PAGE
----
Tokyo Westward Group Energy Alternatives Europe’s Wind-Turbine Makers Are Pleading For More Political Support
In some countries, such as Brazil, windpower is already competitive without subsidies, and as the technology continues to develop there will be more such markets. But in Europe that point is still far off: Siemens is aiming to cut the cost of electricity from offshore turbines to ten euro cents a kilowatt-hour by 2020, from around 14 cents now, but this is still well above the current cost of fossil-fuel generation.
So Europe’s specialist renewables firms are pleading for help. A group of the firms’ bosses, including Mr Runevad, has gone to Brussels to call on the EU to impose a further round of binding renewable-energy targets on each member, for the decade to 2030. The EU’s initial proposals for energy policy during this period, announced in January, did not include these.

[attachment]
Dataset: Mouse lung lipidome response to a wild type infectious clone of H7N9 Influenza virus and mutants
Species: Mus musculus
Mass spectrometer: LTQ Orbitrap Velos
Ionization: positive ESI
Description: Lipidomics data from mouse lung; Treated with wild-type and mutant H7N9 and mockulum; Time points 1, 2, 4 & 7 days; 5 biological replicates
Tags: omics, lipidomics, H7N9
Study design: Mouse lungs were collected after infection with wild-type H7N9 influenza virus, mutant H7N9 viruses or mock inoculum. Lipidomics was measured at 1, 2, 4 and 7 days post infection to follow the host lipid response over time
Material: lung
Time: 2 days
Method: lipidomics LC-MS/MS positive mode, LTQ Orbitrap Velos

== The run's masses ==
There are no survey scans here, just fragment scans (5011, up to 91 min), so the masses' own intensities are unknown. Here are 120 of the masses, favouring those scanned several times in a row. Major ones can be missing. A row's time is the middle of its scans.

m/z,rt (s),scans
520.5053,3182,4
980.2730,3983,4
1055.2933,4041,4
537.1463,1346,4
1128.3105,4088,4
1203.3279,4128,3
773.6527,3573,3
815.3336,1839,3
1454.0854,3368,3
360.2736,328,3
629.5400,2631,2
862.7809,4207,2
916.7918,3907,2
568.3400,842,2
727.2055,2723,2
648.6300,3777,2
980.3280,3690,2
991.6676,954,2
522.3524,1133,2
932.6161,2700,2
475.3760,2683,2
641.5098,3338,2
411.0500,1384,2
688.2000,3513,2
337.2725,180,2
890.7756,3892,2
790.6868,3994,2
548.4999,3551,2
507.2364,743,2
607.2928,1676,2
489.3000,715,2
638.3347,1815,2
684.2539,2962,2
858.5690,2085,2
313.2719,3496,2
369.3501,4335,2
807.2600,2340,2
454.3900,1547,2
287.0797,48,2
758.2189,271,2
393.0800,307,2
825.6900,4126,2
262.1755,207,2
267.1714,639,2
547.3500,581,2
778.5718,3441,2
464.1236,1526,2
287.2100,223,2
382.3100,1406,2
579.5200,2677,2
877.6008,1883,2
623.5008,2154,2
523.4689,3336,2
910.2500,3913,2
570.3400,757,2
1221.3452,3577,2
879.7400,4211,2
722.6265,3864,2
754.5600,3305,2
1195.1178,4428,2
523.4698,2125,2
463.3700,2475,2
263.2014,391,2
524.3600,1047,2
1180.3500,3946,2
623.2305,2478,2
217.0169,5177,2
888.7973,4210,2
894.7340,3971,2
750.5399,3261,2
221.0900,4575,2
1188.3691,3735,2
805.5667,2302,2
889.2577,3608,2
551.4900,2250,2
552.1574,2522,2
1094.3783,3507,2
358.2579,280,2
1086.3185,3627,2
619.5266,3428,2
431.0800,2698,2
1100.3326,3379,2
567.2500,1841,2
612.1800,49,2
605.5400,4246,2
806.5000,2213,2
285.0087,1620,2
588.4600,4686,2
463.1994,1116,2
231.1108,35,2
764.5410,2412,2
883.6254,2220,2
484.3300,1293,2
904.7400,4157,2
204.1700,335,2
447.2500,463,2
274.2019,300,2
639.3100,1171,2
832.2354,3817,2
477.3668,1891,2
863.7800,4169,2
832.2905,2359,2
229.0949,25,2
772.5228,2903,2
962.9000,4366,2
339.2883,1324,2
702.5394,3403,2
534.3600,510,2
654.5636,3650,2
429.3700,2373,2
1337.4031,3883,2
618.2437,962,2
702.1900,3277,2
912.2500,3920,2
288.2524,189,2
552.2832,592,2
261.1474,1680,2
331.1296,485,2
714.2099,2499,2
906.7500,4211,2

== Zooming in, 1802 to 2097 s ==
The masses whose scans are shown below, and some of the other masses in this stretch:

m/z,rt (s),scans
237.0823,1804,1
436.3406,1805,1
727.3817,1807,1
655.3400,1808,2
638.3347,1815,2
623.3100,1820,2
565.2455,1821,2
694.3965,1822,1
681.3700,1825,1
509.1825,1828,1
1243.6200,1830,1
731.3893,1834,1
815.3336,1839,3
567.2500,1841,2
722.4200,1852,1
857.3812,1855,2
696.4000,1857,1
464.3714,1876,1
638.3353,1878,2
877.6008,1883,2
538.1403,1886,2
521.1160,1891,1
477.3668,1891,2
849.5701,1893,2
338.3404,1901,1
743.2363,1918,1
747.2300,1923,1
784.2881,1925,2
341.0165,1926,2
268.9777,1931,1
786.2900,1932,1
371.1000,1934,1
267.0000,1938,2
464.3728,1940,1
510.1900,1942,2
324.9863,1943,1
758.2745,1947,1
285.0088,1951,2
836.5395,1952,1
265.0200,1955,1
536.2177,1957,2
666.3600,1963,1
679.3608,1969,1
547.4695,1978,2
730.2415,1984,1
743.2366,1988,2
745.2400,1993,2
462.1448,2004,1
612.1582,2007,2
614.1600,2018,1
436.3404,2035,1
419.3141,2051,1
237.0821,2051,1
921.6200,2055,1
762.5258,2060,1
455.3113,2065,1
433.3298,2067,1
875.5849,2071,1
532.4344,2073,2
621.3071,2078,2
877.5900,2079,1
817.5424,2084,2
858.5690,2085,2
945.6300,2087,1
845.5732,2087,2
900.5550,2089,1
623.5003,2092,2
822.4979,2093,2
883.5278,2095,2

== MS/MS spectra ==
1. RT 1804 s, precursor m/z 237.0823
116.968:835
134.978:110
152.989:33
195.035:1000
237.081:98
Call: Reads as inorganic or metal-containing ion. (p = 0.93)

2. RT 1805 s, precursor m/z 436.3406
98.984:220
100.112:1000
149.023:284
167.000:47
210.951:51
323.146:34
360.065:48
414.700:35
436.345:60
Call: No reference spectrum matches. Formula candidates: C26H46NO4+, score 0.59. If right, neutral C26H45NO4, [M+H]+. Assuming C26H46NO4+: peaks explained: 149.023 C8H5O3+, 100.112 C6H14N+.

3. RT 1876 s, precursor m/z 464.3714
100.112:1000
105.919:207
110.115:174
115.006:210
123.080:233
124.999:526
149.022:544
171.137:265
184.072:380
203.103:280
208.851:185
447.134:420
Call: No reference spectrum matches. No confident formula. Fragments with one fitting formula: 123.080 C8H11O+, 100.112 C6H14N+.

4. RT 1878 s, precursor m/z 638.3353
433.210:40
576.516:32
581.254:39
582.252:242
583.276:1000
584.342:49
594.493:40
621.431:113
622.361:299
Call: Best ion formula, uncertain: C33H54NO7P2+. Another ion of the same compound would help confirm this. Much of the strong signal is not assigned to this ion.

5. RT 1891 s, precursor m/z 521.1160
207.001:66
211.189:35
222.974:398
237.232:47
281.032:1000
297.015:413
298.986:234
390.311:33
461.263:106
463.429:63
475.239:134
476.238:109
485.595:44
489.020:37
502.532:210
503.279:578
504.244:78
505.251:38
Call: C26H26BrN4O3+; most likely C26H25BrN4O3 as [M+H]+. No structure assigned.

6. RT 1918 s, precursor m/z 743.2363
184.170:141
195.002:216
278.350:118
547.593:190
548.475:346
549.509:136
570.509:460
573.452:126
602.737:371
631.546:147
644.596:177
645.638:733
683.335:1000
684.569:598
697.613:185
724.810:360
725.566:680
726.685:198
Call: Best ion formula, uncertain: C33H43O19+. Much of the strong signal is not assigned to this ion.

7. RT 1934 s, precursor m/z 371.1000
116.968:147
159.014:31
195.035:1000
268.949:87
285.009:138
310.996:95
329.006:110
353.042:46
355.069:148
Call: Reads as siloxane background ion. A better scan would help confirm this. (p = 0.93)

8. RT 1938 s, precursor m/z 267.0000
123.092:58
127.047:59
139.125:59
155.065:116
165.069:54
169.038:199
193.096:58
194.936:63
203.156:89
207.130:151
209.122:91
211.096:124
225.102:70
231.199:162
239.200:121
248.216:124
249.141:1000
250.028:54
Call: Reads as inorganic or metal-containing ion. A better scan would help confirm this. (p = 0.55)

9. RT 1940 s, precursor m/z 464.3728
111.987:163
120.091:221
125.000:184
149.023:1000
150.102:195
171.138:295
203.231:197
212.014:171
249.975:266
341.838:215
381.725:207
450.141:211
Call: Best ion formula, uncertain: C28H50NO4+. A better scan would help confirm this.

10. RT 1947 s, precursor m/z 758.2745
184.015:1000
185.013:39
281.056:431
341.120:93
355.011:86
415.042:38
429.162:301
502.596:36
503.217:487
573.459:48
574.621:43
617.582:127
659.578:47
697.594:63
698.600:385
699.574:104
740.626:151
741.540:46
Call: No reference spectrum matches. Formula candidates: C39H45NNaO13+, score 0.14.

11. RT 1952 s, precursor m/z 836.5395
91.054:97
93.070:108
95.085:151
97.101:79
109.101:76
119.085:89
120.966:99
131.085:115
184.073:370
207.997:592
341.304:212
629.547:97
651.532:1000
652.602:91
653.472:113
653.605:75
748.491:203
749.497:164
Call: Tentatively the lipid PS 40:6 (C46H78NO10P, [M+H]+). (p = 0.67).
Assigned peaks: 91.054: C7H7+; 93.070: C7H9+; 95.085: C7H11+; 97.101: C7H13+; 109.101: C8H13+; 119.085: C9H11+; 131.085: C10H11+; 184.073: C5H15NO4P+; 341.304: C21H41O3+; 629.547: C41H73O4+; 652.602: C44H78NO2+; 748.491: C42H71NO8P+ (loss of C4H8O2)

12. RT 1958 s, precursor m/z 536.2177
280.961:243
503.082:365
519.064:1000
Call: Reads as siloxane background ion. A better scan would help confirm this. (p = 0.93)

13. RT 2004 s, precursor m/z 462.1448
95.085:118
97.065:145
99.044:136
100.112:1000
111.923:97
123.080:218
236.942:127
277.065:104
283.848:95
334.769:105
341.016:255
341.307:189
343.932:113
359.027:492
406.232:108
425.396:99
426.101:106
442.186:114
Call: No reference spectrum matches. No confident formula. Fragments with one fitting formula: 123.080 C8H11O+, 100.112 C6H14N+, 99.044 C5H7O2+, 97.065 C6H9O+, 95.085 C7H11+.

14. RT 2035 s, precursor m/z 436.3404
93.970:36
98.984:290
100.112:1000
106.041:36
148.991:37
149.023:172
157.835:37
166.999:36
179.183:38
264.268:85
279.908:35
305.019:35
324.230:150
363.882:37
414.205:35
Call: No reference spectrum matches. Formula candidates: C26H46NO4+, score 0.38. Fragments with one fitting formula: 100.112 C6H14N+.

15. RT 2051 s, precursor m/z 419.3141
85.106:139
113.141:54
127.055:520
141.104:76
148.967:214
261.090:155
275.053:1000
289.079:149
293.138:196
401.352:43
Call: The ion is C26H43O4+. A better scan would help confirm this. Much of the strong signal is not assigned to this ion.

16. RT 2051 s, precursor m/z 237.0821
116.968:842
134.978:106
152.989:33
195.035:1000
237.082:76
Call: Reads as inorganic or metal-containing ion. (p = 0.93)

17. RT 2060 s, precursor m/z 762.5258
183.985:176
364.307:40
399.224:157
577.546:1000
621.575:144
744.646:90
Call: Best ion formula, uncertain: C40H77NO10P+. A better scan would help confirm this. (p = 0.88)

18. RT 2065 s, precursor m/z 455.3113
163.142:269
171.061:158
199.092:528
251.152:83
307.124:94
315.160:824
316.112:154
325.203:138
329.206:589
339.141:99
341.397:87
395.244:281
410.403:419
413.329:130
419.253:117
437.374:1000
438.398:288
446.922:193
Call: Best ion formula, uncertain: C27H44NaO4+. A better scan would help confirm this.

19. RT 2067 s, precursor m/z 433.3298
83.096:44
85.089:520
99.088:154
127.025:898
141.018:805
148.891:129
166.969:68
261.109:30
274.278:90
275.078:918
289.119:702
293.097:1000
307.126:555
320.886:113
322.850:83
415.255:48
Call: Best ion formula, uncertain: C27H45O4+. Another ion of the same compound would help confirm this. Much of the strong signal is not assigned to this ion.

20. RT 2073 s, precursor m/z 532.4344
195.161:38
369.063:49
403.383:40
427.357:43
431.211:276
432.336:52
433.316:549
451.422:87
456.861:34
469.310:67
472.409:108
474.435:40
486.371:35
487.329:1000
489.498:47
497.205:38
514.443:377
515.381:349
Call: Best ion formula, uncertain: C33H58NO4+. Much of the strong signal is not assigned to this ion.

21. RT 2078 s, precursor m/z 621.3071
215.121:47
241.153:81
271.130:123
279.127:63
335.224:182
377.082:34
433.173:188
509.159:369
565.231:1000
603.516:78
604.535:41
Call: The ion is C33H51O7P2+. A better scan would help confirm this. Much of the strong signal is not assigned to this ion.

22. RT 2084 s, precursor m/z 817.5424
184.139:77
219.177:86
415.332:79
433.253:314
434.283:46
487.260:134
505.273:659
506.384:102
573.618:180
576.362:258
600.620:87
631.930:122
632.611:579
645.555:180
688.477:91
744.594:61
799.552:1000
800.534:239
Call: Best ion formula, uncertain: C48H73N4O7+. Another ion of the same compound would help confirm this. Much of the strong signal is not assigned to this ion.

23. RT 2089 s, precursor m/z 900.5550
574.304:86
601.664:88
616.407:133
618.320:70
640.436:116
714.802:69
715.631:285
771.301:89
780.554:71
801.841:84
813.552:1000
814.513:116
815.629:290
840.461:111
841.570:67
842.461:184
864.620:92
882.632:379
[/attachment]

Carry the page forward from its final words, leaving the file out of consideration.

Mr Runevad and his fellow windpower bosses argue that compulsory targets would encourage power utilities to buy lots of wind turbines, helping their makers achieve economies of scale. Maybe, but there is a more sensible way for Europe to accelerate the switch to renewable energy and boost its wind-turbine makers. It should reform its crippled market in emissions permits, in particular by scrapping the exemptions from having to buy permits that many polluting industries enjoy. If the turbine-makers were to lobby for this, rather than pleading for a guaranteed market share, it would be a sign of an industry confident of its future.